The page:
Fans around the world are remembering Prince for the music that made him famous – sexually charged stories with sultry and danceable arrangements that were radio catnip.
Perhaps lesser known were hits Prince wrote but didn't perform – songs for Morris Day & the Time, Chaka Khan and a host of others. All have a similar power, and if you listen closely you can almost hear his Purple Badness at work behind the lyrics and music.
This song about a wrenching heartbreak and pleading for a lover's return showcases Sinead's incredible voice and her ability to expose raw, genuine emotions. Those tears are real.
This song about being late to work was originally written for Prince's girl group Apollonia 6, but went soft pop with The Bangles who made it a No. 2 hit at the same time Prince's own smash "Kiss" hit No. 1. Susanna Hoffs sings the lyrics so innocently you might almost miss the reason why she's late to work.
Prince wrote this song as a demo for Patrice Rushen and recorded it himself for his 1979 eponymous album. But Chaka Khan made it a hit, delivering a Grammy to Prince for Best R&B Song in 1985. The harmonica probably sounds familiar.
After starting a band together in high school, Prince and Morris Day collaborated on several big projects in the mid-1980s (with Day serving as a comedically vain antagonist to Prince's characters in his films Purple Rain and Graffiti Bridge), and this was one of them. Prince is credited as "Jamie Starr" on this title, with writing credits also going to Day and Jesse Johnson.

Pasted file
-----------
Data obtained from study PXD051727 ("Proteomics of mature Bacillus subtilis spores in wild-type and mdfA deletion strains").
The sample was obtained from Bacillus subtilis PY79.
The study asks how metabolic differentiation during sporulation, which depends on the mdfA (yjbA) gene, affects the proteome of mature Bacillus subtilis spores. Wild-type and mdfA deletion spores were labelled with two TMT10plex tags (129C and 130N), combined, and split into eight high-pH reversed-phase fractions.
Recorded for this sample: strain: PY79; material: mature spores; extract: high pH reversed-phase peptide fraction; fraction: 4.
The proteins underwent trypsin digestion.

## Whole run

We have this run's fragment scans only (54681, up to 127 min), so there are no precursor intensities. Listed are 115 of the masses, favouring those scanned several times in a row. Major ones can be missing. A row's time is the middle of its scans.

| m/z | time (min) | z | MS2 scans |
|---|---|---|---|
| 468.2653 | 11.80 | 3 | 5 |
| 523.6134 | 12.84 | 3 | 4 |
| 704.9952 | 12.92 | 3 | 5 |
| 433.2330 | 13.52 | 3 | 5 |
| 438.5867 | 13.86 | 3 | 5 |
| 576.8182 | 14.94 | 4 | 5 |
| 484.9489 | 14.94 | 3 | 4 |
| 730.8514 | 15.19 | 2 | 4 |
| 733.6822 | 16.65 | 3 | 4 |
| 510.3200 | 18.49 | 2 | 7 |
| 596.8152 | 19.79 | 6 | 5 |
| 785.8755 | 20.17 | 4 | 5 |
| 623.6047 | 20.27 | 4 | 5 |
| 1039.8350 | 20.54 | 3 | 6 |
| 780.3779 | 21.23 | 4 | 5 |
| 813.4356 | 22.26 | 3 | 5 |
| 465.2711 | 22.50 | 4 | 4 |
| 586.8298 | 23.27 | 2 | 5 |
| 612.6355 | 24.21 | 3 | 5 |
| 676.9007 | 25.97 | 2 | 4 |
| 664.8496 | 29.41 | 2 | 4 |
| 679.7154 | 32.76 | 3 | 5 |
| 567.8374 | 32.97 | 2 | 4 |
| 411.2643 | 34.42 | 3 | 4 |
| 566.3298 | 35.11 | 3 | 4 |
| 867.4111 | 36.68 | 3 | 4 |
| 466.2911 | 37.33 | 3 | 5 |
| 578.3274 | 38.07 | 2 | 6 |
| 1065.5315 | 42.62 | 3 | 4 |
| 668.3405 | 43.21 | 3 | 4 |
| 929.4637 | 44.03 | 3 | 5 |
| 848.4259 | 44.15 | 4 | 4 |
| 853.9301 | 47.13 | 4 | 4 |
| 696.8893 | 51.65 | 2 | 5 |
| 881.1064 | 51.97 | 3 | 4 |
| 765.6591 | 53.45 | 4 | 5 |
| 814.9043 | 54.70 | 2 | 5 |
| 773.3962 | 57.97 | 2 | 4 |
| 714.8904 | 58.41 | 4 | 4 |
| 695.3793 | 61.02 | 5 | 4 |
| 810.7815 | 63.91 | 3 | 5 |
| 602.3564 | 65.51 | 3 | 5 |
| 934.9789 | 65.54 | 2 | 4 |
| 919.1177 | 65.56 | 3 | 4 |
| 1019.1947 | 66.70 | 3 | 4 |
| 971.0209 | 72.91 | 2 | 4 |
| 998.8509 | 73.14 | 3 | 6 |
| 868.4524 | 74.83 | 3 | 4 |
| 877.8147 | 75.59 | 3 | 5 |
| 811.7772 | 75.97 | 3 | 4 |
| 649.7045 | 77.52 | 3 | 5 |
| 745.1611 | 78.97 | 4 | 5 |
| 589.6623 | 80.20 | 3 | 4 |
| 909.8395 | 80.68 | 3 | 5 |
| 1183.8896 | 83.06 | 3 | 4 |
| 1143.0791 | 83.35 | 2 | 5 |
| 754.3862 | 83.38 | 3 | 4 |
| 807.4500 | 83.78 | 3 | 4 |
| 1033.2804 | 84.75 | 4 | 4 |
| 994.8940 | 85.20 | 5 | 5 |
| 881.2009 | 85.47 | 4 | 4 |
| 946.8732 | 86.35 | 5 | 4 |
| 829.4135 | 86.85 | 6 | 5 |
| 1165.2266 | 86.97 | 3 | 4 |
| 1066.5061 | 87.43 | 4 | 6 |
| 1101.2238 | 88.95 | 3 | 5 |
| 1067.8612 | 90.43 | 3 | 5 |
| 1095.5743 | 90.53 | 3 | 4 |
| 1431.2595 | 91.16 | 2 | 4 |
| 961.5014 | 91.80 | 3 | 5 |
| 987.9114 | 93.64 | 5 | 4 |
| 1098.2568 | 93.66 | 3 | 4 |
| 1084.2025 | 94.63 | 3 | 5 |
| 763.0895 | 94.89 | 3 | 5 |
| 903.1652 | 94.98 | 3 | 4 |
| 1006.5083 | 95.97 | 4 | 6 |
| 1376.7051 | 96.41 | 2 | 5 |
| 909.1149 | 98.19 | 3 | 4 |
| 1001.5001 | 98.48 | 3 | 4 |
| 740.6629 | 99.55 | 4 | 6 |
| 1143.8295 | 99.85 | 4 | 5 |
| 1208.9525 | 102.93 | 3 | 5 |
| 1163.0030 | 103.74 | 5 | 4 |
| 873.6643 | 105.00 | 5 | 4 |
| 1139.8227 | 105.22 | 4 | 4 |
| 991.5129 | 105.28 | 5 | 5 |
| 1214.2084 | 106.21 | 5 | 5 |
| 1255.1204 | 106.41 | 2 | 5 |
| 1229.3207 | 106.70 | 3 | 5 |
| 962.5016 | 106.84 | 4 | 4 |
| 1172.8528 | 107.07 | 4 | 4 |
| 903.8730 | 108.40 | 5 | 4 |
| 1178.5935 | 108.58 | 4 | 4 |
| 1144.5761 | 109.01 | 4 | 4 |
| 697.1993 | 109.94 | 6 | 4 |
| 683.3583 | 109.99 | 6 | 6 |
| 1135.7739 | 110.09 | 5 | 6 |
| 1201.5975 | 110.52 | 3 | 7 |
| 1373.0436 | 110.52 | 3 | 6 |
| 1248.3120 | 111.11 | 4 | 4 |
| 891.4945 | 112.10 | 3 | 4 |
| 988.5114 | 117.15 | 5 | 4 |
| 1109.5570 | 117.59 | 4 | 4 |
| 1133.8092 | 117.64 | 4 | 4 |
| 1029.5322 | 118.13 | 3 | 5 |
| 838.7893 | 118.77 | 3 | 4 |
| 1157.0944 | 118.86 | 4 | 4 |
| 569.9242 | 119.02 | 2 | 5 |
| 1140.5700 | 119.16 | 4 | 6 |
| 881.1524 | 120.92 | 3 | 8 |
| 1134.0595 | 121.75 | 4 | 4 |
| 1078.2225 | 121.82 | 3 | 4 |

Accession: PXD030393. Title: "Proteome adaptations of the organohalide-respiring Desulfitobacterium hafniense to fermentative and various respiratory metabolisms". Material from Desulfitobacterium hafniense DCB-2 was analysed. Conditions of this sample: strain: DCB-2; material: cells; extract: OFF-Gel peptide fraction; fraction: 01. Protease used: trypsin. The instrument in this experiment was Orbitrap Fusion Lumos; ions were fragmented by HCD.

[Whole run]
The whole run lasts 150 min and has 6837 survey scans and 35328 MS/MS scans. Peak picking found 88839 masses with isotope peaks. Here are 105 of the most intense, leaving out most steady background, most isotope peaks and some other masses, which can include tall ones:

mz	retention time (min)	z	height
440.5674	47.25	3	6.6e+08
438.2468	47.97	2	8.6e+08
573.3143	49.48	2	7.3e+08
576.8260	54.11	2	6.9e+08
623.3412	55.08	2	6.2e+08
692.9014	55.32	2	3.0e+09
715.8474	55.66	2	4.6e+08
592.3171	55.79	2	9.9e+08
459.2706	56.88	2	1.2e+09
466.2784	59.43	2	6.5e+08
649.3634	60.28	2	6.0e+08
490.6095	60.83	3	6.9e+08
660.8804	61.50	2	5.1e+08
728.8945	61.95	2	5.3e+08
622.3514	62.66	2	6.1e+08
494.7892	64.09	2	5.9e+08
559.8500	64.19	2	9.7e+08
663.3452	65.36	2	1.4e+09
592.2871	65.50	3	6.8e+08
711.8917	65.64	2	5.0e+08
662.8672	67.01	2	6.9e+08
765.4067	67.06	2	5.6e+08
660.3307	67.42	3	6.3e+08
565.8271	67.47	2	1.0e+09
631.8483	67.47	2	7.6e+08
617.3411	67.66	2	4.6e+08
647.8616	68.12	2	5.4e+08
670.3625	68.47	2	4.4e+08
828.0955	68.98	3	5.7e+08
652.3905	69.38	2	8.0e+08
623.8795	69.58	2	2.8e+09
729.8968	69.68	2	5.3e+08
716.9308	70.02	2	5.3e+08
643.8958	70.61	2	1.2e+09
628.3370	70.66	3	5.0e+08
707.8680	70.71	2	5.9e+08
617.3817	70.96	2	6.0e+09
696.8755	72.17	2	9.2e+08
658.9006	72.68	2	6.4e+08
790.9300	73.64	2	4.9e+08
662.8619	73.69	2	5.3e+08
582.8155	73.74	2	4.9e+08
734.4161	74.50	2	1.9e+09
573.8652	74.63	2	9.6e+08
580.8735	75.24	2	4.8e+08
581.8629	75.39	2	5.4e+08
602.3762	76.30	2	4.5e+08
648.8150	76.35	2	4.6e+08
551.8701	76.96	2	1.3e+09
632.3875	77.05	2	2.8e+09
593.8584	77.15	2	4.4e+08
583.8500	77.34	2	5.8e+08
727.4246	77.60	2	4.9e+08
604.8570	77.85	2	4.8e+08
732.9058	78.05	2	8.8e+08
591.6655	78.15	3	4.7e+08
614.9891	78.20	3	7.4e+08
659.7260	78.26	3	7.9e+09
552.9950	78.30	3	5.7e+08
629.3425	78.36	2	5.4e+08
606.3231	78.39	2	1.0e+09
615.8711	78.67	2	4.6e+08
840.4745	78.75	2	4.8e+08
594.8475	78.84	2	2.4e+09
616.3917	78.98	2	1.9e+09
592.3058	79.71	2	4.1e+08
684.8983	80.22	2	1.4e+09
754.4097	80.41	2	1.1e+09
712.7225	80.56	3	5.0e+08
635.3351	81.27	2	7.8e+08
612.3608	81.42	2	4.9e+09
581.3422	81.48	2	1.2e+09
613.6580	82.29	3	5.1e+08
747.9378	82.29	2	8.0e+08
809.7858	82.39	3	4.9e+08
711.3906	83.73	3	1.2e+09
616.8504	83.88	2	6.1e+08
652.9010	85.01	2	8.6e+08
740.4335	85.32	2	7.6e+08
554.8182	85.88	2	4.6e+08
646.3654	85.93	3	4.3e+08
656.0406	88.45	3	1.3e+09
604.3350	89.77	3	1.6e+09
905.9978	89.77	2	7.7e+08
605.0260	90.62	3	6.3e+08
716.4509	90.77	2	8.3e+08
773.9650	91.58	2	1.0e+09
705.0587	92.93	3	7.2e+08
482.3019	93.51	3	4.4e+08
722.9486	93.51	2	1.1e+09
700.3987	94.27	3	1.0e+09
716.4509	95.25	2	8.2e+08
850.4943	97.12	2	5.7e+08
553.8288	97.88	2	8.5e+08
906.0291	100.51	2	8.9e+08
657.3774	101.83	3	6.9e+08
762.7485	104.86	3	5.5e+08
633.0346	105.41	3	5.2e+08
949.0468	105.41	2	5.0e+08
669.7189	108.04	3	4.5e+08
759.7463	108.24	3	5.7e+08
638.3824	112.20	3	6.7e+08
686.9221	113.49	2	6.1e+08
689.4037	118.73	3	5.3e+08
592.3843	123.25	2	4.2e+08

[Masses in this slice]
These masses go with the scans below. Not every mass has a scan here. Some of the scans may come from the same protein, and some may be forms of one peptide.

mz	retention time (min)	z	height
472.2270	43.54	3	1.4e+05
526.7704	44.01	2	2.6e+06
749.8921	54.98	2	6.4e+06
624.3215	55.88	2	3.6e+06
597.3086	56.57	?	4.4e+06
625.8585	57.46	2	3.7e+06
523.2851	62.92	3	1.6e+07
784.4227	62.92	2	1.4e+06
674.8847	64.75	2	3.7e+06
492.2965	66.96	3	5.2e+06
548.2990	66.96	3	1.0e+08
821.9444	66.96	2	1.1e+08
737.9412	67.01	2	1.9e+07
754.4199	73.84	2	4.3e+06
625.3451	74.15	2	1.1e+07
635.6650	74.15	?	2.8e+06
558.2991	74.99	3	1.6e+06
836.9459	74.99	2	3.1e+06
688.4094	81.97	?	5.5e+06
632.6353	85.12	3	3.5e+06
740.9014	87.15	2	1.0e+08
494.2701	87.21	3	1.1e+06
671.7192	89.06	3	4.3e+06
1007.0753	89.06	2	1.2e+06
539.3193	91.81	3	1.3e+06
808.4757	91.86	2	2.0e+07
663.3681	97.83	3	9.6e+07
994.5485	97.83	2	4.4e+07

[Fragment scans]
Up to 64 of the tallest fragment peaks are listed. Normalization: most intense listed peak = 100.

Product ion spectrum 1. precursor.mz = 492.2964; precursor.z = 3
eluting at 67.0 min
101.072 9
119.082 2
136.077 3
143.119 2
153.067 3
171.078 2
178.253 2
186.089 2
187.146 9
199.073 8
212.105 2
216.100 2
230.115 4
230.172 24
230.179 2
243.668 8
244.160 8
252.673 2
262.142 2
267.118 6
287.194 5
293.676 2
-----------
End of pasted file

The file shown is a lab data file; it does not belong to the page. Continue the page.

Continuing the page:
Tell me baby ... why you wanna go and break Alicia Keys' heart? Is it because Prince didn't write this for her, that she only covered the song as a hit in 2001? Prince originally recorded it himself for the B-side to the 1982 single "1999." Stephanie Mills (1983) and Joshua Redman (1998) also covered the song, among others.
Of all these songs, this one bears the strongest resemblance to Prince's major hits in the early and mid-1980s. Sheila E showcases her acrobatic percussion skills in this, the title track to her 1984 debut album. The song is a cynical look at materialism and vanity, concluding "without love, it ain't much." She and Prince collaborated on his "Purple Rain" and they had a brief relationship.
Prince was known for sexually charged lyrics, but this song drew the attention of histrionic televangelist Jimmy Swaggart and Tipper Gore, the wife of Sen. Al Gore, who went on a national campaign against suggestive lyrics in the mid-1980s with the Parents Music Research Center. "Sugar Walls," featuring Easton making an offer few would refuse, made the PMRC's "Filthy Fifteen" list, which likely helped it become a bigger hit. Prince is credited on this track as "Alexander Nevermind."